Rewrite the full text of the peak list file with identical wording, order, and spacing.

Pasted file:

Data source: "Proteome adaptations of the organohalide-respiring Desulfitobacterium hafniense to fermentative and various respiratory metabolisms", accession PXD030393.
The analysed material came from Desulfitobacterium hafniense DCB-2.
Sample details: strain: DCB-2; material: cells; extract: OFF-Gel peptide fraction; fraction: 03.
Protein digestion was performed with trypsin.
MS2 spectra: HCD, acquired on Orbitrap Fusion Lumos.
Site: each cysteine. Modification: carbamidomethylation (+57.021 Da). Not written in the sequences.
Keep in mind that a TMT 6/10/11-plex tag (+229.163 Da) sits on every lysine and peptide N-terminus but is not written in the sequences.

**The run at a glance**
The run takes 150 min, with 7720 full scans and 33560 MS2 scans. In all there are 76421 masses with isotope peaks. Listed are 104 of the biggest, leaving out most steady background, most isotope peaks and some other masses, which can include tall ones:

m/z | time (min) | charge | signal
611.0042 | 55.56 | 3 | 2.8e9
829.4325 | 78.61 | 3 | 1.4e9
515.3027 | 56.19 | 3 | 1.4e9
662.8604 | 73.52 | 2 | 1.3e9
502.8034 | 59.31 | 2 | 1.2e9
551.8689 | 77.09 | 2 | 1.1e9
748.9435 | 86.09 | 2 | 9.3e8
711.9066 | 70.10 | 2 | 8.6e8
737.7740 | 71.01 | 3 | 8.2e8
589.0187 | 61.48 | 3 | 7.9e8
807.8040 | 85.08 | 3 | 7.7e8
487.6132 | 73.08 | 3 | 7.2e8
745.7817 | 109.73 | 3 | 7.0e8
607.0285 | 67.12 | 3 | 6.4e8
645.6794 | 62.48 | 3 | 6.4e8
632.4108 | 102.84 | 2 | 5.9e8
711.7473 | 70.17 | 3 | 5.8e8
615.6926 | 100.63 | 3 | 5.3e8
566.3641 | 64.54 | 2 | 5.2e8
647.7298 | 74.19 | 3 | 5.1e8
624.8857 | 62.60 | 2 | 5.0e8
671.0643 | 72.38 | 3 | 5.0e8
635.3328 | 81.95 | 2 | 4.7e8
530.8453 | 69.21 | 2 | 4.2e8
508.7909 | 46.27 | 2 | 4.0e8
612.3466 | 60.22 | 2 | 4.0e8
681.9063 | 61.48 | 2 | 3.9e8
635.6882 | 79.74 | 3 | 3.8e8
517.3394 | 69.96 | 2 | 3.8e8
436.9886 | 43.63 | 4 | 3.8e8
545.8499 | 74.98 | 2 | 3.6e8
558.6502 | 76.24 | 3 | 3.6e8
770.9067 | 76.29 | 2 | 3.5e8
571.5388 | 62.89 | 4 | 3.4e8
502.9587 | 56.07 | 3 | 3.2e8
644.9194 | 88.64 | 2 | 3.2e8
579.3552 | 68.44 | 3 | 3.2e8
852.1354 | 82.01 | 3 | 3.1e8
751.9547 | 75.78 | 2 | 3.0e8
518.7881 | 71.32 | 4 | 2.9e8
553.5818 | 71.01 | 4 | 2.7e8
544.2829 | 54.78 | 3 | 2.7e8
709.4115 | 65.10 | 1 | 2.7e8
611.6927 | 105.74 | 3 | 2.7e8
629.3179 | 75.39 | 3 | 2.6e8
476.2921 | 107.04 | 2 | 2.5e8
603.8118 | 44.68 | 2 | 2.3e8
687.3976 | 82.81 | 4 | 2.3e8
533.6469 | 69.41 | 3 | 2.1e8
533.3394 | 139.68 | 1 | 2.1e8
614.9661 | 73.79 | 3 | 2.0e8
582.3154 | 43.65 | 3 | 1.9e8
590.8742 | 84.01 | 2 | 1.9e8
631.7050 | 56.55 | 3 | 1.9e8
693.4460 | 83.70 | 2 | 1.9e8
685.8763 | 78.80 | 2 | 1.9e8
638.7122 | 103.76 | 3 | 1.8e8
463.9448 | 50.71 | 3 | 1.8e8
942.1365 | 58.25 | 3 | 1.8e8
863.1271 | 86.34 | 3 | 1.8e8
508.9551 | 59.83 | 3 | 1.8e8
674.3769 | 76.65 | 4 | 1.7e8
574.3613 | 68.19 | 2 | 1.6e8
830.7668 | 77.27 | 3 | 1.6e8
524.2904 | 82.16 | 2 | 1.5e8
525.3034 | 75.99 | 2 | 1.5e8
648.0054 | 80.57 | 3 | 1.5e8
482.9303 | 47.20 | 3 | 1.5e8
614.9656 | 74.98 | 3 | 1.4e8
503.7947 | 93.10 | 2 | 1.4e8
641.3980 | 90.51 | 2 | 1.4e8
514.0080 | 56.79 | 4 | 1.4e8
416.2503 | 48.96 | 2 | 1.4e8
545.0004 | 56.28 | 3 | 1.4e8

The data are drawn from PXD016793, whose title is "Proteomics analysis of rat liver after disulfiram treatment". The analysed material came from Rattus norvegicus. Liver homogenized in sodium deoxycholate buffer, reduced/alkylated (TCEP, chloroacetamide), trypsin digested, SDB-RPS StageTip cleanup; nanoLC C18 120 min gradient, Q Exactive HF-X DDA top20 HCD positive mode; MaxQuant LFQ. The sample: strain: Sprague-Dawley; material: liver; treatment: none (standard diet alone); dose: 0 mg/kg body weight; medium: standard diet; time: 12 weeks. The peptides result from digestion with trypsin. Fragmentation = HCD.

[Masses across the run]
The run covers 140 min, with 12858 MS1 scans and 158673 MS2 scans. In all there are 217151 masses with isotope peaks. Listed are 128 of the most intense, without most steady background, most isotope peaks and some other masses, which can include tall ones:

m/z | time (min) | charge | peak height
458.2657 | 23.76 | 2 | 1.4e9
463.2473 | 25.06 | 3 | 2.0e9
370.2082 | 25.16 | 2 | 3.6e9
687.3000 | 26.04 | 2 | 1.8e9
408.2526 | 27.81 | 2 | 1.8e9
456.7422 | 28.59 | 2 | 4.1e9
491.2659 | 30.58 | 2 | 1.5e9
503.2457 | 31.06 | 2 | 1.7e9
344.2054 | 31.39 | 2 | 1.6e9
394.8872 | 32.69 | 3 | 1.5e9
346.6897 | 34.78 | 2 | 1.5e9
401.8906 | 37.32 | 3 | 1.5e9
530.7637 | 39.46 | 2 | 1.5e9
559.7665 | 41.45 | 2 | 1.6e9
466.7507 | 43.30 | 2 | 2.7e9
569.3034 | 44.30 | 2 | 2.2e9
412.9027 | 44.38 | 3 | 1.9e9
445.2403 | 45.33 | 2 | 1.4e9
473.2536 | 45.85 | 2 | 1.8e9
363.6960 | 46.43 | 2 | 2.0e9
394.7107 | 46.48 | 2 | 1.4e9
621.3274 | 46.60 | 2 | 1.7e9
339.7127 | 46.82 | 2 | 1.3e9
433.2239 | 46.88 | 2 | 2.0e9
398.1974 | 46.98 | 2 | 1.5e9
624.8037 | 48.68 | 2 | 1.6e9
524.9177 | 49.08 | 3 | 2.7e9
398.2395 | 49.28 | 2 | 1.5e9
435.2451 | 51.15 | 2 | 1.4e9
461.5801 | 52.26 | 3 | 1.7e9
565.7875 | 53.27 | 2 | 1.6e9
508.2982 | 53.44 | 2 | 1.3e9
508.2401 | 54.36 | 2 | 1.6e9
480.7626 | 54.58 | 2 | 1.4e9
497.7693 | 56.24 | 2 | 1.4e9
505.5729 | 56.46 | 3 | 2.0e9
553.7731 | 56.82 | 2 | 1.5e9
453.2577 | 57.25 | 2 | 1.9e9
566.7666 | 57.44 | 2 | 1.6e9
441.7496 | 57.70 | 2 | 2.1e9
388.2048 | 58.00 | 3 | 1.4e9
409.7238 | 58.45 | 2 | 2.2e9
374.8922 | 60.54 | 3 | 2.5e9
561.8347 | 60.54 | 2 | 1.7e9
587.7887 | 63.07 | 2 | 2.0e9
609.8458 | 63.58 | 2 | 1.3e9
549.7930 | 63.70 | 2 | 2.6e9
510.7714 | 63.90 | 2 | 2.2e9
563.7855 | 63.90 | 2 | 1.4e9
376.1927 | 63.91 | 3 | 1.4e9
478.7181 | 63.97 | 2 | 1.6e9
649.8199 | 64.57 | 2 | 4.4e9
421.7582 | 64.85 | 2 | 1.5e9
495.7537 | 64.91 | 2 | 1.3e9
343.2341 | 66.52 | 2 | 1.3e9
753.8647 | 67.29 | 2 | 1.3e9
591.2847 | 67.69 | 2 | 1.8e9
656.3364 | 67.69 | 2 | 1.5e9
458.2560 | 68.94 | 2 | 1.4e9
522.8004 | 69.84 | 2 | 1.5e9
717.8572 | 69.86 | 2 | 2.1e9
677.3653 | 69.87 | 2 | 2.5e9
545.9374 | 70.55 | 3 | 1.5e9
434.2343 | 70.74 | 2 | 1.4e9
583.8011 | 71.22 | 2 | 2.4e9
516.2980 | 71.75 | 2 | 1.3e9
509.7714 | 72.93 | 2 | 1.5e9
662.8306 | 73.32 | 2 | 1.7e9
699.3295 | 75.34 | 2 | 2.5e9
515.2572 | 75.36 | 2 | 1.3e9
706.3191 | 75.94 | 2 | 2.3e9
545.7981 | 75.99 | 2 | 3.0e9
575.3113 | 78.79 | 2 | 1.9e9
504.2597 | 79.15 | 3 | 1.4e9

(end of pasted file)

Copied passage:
Data source: "Proteome adaptations of the organohalide-respiring Desulfitobacterium hafniense to fermentative and various respiratory metabolisms", accession PXD030393.
The analysed material came from Desulfitobacterium hafniense DCB-2.
Sample details: strain: DCB-2; material: cells; extract: OFF-Gel peptide fraction; fraction: 03.
Protein digestion was performed with trypsin.
MS2 spectra: HCD, acquired on Orbitrap Fusion Lumos.
Site: each cysteine. Modification: carbamidomethylation (+57.021 Da). Not written in the sequences.
Keep in mind that a TMT 6/10/11-plex tag (+229.163 Da) sits on every lysine and peptide N-terminus but is not written in the sequences.

**The run at a glance**
The run takes 150 min, with 7720 full scans and 33560 MS2 scans. In all there are 76421 masses with isotope peaks. Listed are 104 of the biggest, leaving out most steady background, most isotope peaks and some other masses, which can include tall ones:

m/z | time (min) | charge | signal
611.0042 | 55.56 | 3 | 2.8e9
829.4325 | 78.61 | 3 | 1.4e9
515.3027 | 56.19 | 3 | 1.4e9
662.8604 | 73.52 | 2 | 1.3e9
502.8034 | 59.31 | 2 | 1.2e9
551.8689 | 77.09 | 2 | 1.1e9
748.9435 | 86.09 | 2 | 9.3e8
711.9066 | 70.10 | 2 | 8.6e8
737.7740 | 71.01 | 3 | 8.2e8
589.0187 | 61.48 | 3 | 7.9e8
807.8040 | 85.08 | 3 | 7.7e8
487.6132 | 73.08 | 3 | 7.2e8
745.7817 | 109.73 | 3 | 7.0e8
607.0285 | 67.12 | 3 | 6.4e8
645.6794 | 62.48 | 3 | 6.4e8
632.4108 | 102.84 | 2 | 5.9e8
711.7473 | 70.17 | 3 | 5.8e8
615.6926 | 100.63 | 3 | 5.3e8
566.3641 | 64.54 | 2 | 5.2e8
647.7298 | 74.19 | 3 | 5.1e8
624.8857 | 62.60 | 2 | 5.0e8
671.0643 | 72.38 | 3 | 5.0e8
635.3328 | 81.95 | 2 | 4.7e8
530.8453 | 69.21 | 2 | 4.2e8
508.7909 | 46.27 | 2 | 4.0e8
612.3466 | 60.22 | 2 | 4.0e8
681.9063 | 61.48 | 2 | 3.9e8
635.6882 | 79.74 | 3 | 3.8e8
517.3394 | 69.96 | 2 | 3.8e8
436.9886 | 43.63 | 4 | 3.8e8
545.8499 | 74.98 | 2 | 3.6e8
558.6502 | 76.24 | 3 | 3.6e8
770.9067 | 76.29 | 2 | 3.5e8
571.5388 | 62.89 | 4 | 3.4e8
502.9587 | 56.07 | 3 | 3.2e8
644.9194 | 88.64 | 2 | 3.2e8
579.3552 | 68.44 | 3 | 3.2e8
852.1354 | 82.01 | 3 | 3.1e8
751.9547 | 75.78 | 2 | 3.0e8
518.7881 | 71.32 | 4 | 2.9e8
553.5818 | 71.01 | 4 | 2.7e8
544.2829 | 54.78 | 3 | 2.7e8
709.4115 | 65.10 | 1 | 2.7e8
611.6927 | 105.74 | 3 | 2.7e8
629.3179 | 75.39 | 3 | 2.6e8
476.2921 | 107.04 | 2 | 2.5e8
603.8118 | 44.68 | 2 | 2.3e8
687.3976 | 82.81 | 4 | 2.3e8
533.6469 | 69.41 | 3 | 2.1e8
533.3394 | 139.68 | 1 | 2.1e8
614.9661 | 73.79 | 3 | 2.0e8
582.3154 | 43.65 | 3 | 1.9e8
590.8742 | 84.01 | 2 | 1.9e8
631.7050 | 56.55 | 3 | 1.9e8
693.4460 | 83.70 | 2 | 1.9e8
685.8763 | 78.80 | 2 | 1.9e8
638.7122 | 103.76 | 3 | 1.8e8
463.9448 | 50.71 | 3 | 1.8e8
942.1365 | 58.25 | 3 | 1.8e8
863.1271 | 86.34 | 3 | 1.8e8
508.9551 | 59.83 | 3 | 1.8e8
674.3769 | 76.65 | 4 | 1.7e8
574.3613 | 68.19 | 2 | 1.6e8
830.7668 | 77.27 | 3 | 1.6e8
524.2904 | 82.16 | 2 | 1.5e8
525.3034 | 75.99 | 2 | 1.5e8
648.0054 | 80.57 | 3 | 1.5e8
482.9303 | 47.20 | 3 | 1.5e8
614.9656 | 74.98 | 3 | 1.4e8
503.7947 | 93.10 | 2 | 1.4e8
641.3980 | 90.51 | 2 | 1.4e8
514.0080 | 56.79 | 4 | 1.4e8
416.2503 | 48.96 | 2 | 1.4e8
545.0004 | 56.28 | 3 | 1.4e8

The data are drawn from PXD016793, whose title is "Proteomics analysis of rat liver after disulfiram treatment". The analysed material came from Rattus norvegicus. Liver homogenized in sodium deoxycholate buffer, reduced/alkylated (TCEP, chloroacetamide), trypsin digested, SDB-RPS StageTip cleanup; nanoLC C18 120 min gradient, Q Exactive HF-X DDA top20 HCD positive mode; MaxQuant LFQ. The sample: strain: Sprague-Dawley; material: liver; treatment: none (standard diet alone); dose: 0 mg/kg body weight; medium: standard diet; time: 12 weeks. The peptides result from digestion with trypsin. Fragmentation = HCD.

[Masses across the run]
The run covers 140 min, with 12858 MS1 scans and 158673 MS2 scans. In all there are 217151 masses with isotope peaks. Listed are 128 of the most intense, without most steady background, most isotope peaks and some other masses, which can include tall ones:

m/z | time (min) | charge | peak height
458.2657 | 23.76 | 2 | 1.4e9
463.2473 | 25.06 | 3 | 2.0e9
370.2082 | 25.16 | 2 | 3.6e9
687.3000 | 26.04 | 2 | 1.8e9
408.2526 | 27.81 | 2 | 1.8e9
456.7422 | 28.59 | 2 | 4.1e9
491.2659 | 30.58 | 2 | 1.5e9
503.2457 | 31.06 | 2 | 1.7e9
344.2054 | 31.39 | 2 | 1.6e9
394.8872 | 32.69 | 3 | 1.5e9
346.6897 | 34.78 | 2 | 1.5e9
401.8906 | 37.32 | 3 | 1.5e9
530.7637 | 39.46 | 2 | 1.5e9
559.7665 | 41.45 | 2 | 1.6e9
466.7507 | 43.30 | 2 | 2.7e9
569.3034 | 44.30 | 2 | 2.2e9
412.9027 | 44.38 | 3 | 1.9e9
445.2403 | 45.33 | 2 | 1.4e9
473.2536 | 45.85 | 2 | 1.8e9
363.6960 | 46.43 | 2 | 2.0e9
394.7107 | 46.48 | 2 | 1.4e9
621.3274 | 46.60 | 2 | 1.7e9
339.7127 | 46.82 | 2 | 1.3e9
433.2239 | 46.88 | 2 | 2.0e9
398.1974 | 46.98 | 2 | 1.5e9
624.8037 | 48.68 | 2 | 1.6e9
524.9177 | 49.08 | 3 | 2.7e9
398.2395 | 49.28 | 2 | 1.5e9
435.2451 | 51.15 | 2 | 1.4e9
461.5801 | 52.26 | 3 | 1.7e9
565.7875 | 53.27 | 2 | 1.6e9
508.2982 | 53.44 | 2 | 1.3e9
508.2401 | 54.36 | 2 | 1.6e9
480.7626 | 54.58 | 2 | 1.4e9
497.7693 | 56.24 | 2 | 1.4e9
505.5729 | 56.46 | 3 | 2.0e9
553.7731 | 56.82 | 2 | 1.5e9
453.2577 | 57.25 | 2 | 1.9e9
566.7666 | 57.44 | 2 | 1.6e9
441.7496 | 57.70 | 2 | 2.1e9
388.2048 | 58.00 | 3 | 1.4e9
409.7238 | 58.45 | 2 | 2.2e9
374.8922 | 60.54 | 3 | 2.5e9
561.8347 | 60.54 | 2 | 1.7e9
587.7887 | 63.07 | 2 | 2.0e9
609.8458 | 63.58 | 2 | 1.3e9
549.7930 | 63.70 | 2 | 2.6e9
510.7714 | 63.90 | 2 | 2.2e9
563.7855 | 63.90 | 2 | 1.4e9
376.1927 | 63.91 | 3 | 1.4e9
478.7181 | 63.97 | 2 | 1.6e9
649.8199 | 64.57 | 2 | 4.4e9
421.7582 | 64.85 | 2 | 1.5e9
495.7537 | 64.91 | 2 | 1.3e9
343.2341 | 66.52 | 2 | 1.3e9
753.8647 | 67.29 | 2 | 1.3e9
591.2847 | 67.69 | 2 | 1.8e9
656.3364 | 67.69 | 2 | 1.5e9
458.2560 | 68.94 | 2 | 1.4e9
522.8004 | 69.84 | 2 | 1.5e9
717.8572 | 69.86 | 2 | 2.1e9
677.3653 | 69.87 | 2 | 2.5e9
545.9374 | 70.55 | 3 | 1.5e9
434.2343 | 70.74 | 2 | 1.4e9
583.8011 | 71.22 | 2 | 2.4e9
516.2980 | 71.75 | 2 | 1.3e9
509.7714 | 72.93 | 2 | 1.5e9
662.8306 | 73.32 | 2 | 1.7e9
699.3295 | 75.34 | 2 | 2.5e9
515.2572 | 75.36 | 2 | 1.3e9
706.3191 | 75.94 | 2 | 2.3e9
545.7981 | 75.99 | 2 | 3.0e9
575.3113 | 78.79 | 2 | 1.9e9
504.2597 | 79.15 | 3 | 1.4e9